Geological hazards, palaeoclimate, geophysical imaging, sedimentology, tectonics, and planetary geology form the core areas of research in this group. Specific aims are to mitigate natural hazards through understanding the fundamental physicochemical processes involved and to develop quantitative methods for characterising and monitoring geological environments and for palaeoclimate reconstruction.
Lancaster hosts the UK's largest glacio-volcanism research team and is at the forefront of the interpretation of volcano-seismic signals through sample analysis and laboratory simulation. New geophysical imaging methodologies have been developed and used to study the emplacement of lava flows and domes and to characterise deep subsurface geological heterogeneity and its influence on subsurface flow processes at different spatial scales.
The Centre of Magnetism and Palaeomagnetism focuses on environmental magnetism for a number of novel applications, including elucidating palaeoclimates and geochronology through the analysis of sediments, rocks and soils, particularly in the context of understanding past climates and resolving potential future changes. Additional novel applications of environmental magnetism include mapping the extent of urban air pollution using plant surfaces as passive biomonitors for airborne particles.
Understanding the rate and direction of environmental change can also be traced from lake sediments. Lancaster has been at the forefront of developing new ways of using stable isotopes of oxygen, silicon, and carbon from diatom shells as measures of changes in these major biogeochemical cycles. Similarly, isotopes found in speleothem and ice are used to reconstruct environmental change from various localities.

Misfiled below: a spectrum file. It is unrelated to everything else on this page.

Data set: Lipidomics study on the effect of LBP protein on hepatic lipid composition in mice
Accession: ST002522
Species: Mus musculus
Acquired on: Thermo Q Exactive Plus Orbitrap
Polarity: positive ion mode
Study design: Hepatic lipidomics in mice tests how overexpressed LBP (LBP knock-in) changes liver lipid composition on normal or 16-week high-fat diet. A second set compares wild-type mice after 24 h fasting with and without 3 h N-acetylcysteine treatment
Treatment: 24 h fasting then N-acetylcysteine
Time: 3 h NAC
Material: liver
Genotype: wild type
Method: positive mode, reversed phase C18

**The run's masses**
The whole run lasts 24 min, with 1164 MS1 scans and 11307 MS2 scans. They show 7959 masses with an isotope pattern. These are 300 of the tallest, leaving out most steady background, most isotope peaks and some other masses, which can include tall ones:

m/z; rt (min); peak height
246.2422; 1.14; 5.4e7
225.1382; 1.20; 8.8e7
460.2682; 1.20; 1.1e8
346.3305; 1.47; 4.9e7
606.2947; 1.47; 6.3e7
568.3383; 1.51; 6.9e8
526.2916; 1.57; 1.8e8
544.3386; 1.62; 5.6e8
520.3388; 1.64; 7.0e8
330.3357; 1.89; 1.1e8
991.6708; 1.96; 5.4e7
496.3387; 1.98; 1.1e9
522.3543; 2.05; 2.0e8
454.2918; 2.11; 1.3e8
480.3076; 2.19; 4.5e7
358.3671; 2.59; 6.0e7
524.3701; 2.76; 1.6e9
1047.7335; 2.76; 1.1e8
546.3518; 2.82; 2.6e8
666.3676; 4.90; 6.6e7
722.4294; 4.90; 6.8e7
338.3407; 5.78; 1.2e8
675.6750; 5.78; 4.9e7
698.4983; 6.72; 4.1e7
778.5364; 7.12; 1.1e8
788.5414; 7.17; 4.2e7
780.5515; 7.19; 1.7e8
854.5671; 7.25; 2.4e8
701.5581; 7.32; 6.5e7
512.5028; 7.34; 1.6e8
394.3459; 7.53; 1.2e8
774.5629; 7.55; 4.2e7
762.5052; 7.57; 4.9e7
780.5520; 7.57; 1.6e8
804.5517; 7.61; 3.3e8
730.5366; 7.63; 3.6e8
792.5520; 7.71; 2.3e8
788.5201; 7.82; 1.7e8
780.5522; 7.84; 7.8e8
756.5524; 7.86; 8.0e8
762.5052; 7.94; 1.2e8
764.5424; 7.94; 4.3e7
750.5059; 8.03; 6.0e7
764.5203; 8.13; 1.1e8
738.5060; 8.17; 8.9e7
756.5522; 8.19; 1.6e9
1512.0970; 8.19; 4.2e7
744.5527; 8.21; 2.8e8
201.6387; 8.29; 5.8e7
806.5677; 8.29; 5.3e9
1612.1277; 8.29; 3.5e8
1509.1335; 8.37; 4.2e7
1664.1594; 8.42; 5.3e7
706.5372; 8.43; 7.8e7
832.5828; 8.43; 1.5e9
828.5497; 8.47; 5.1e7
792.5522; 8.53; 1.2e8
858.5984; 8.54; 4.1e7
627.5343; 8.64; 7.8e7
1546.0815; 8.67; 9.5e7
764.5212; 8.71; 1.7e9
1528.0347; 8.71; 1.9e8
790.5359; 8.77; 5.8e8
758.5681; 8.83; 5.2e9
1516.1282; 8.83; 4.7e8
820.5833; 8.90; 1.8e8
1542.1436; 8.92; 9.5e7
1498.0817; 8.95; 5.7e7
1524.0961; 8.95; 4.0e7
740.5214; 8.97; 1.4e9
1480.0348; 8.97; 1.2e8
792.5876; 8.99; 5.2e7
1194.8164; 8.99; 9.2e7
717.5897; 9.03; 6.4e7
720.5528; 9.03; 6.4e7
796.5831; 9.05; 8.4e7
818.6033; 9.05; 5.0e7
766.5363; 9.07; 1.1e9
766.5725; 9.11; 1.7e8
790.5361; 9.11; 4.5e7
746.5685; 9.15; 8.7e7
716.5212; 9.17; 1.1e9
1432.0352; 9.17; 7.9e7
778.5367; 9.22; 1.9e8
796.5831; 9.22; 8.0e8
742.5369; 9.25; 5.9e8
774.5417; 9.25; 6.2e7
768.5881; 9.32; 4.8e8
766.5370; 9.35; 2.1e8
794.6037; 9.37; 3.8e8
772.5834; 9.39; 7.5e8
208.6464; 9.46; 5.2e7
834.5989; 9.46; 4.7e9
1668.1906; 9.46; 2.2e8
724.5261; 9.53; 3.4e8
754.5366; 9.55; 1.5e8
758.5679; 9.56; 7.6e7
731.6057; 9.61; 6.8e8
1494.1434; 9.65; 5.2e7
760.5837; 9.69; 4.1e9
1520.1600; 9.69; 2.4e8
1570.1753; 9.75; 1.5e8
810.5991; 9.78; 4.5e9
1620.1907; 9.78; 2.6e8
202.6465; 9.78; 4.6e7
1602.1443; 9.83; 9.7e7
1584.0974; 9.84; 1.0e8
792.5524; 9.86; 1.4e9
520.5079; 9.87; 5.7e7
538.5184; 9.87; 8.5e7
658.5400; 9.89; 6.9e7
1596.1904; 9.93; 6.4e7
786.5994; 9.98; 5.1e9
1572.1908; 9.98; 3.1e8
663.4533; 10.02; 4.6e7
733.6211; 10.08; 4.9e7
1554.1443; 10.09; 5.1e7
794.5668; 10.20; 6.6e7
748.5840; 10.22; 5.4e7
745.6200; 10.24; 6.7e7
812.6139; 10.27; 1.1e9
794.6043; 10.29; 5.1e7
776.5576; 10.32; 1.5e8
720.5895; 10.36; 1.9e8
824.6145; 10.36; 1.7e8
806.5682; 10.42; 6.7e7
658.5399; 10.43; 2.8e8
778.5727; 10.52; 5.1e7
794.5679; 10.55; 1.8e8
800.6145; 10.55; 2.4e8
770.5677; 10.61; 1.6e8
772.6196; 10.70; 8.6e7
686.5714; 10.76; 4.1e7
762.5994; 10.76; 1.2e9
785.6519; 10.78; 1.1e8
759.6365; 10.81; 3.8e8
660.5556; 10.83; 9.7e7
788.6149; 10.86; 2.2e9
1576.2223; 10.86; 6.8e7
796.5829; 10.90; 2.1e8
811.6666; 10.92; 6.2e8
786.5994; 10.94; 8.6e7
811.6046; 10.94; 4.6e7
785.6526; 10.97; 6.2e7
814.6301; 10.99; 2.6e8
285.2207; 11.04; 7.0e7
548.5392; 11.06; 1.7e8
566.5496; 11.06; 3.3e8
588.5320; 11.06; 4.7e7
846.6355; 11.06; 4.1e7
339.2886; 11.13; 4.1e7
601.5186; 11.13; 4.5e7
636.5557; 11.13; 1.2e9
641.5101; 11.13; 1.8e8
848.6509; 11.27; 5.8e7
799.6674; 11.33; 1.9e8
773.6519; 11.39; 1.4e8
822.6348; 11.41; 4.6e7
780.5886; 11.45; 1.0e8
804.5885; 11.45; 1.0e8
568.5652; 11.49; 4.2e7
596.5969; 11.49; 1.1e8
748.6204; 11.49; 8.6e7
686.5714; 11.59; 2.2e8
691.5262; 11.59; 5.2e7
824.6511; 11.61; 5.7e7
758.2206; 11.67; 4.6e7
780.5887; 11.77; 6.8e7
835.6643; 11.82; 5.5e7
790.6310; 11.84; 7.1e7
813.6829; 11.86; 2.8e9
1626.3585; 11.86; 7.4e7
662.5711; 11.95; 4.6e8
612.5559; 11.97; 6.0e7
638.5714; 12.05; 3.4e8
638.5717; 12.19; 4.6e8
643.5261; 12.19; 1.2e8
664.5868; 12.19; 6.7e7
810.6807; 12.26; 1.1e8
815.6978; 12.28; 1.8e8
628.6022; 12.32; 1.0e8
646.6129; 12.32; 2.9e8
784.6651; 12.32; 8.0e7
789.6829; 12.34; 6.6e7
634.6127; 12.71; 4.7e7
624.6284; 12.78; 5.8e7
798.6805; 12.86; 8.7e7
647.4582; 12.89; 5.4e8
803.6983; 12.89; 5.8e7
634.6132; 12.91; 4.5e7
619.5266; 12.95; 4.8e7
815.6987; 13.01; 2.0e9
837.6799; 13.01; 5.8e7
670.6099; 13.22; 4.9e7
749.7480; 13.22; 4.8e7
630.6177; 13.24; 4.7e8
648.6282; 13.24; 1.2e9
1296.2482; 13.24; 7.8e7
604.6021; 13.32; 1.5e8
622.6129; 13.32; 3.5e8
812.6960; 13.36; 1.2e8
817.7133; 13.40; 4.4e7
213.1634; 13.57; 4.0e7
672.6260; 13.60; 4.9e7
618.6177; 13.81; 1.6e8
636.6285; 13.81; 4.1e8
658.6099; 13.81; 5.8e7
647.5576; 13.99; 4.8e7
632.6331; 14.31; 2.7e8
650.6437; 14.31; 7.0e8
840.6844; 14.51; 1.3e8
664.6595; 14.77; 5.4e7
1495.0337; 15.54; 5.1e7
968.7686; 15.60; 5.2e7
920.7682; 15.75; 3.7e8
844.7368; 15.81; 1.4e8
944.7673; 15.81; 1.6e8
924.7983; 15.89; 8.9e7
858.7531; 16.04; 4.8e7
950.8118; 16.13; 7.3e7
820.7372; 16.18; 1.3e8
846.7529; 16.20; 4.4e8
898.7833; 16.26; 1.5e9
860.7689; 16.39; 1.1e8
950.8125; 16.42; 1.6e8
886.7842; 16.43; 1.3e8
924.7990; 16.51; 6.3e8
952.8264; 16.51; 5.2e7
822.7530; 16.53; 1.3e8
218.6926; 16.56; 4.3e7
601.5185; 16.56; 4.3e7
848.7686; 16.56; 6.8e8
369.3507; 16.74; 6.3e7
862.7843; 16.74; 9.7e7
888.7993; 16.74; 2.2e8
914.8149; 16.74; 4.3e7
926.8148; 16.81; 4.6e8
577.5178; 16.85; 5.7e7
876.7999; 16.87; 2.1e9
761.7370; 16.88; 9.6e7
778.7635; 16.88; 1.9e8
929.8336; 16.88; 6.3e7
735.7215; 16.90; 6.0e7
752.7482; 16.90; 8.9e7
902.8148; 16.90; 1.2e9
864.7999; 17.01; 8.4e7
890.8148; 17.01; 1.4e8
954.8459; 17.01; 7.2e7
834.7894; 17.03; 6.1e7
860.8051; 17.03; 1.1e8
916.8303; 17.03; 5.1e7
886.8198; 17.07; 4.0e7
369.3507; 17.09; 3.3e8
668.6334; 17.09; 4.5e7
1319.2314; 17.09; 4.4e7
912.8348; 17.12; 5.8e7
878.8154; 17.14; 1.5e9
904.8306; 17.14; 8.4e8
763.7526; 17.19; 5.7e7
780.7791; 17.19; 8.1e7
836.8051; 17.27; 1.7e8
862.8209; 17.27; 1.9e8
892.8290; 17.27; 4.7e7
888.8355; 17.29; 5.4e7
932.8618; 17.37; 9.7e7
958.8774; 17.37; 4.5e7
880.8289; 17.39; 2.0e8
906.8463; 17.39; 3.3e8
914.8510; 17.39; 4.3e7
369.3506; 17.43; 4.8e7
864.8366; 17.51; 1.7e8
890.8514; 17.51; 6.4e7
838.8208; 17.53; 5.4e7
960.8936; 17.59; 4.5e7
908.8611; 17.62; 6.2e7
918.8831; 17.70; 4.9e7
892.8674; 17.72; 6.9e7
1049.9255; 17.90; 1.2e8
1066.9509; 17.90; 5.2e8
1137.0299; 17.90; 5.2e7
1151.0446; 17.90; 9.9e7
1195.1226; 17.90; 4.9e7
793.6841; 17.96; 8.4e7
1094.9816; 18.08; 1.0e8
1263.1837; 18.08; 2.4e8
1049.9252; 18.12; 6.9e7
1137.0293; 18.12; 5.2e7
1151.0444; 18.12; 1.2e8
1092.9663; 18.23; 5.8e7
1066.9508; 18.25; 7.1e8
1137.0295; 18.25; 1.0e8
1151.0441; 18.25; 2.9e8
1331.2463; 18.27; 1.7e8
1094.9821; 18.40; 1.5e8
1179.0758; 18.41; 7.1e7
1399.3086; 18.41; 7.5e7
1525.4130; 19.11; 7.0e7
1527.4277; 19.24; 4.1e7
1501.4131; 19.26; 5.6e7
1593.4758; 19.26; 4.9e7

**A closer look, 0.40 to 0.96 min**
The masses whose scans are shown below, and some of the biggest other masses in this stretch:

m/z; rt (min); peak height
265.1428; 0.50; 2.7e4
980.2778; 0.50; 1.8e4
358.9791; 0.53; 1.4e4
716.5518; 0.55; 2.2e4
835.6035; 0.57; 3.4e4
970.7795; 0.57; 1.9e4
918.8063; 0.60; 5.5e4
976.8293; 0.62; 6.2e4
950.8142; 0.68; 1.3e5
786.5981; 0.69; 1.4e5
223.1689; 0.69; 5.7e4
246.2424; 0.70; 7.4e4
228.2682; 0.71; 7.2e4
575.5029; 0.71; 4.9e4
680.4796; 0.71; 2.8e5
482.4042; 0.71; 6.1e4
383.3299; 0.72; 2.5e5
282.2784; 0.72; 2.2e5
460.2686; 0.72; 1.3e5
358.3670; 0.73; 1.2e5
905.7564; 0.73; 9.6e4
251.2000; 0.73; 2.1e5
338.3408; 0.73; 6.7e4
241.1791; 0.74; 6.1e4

Noble gas geochemistry, together with stable isotopes, is also being applied to a range of palaeoclimate and biogeochemistry problems including deep carbon cycles and the role of biogenic / abiogenic processes in crustal systems. Isotope techniques are also applied to the evolution of the atmosphere, hydrosphere and lithosphere over geological time, and as a provenance tool applied to sedimentary detritus in order to determine hinterland tectonics and regional paleogeographies. A range of isotopic provenance techniques are currently being applied to sedimentary rocks eroded from the Himalaya, in order to understand orogenic processes, and to sedimentary rocks in various regions of Africa, in order to reconstruct the Nile’s palaeodrainage history.
The application of many of the remote sensing and mathematical modelling techniques is extended to understanding processes on other planetary bodies, currently including the Moon, Mercury, Mars, Venus, the moons of Jupiter, and asteroids.
- Dr Steve Lane ARSM, DIC, FGS Theme Leader
- Professor Philip Barker Professor of Environmental Change
- Dr Alan Blackburn
- Dr Jennie Gilbert FGS, ARSM Senior Lecturer
- Dr Greg Holland Lecturer
- Dr Mark Hounslow Academic Staff
- Dr Mike James Academic Staff
- Professor Barbara Maher Academic Staff
- Professor Ian Marshall Professor of Environmental Informatics
- Dr Yani Najman Senior Lecturer
- Dr Hugh Tuffen
- Dr Peter Wynn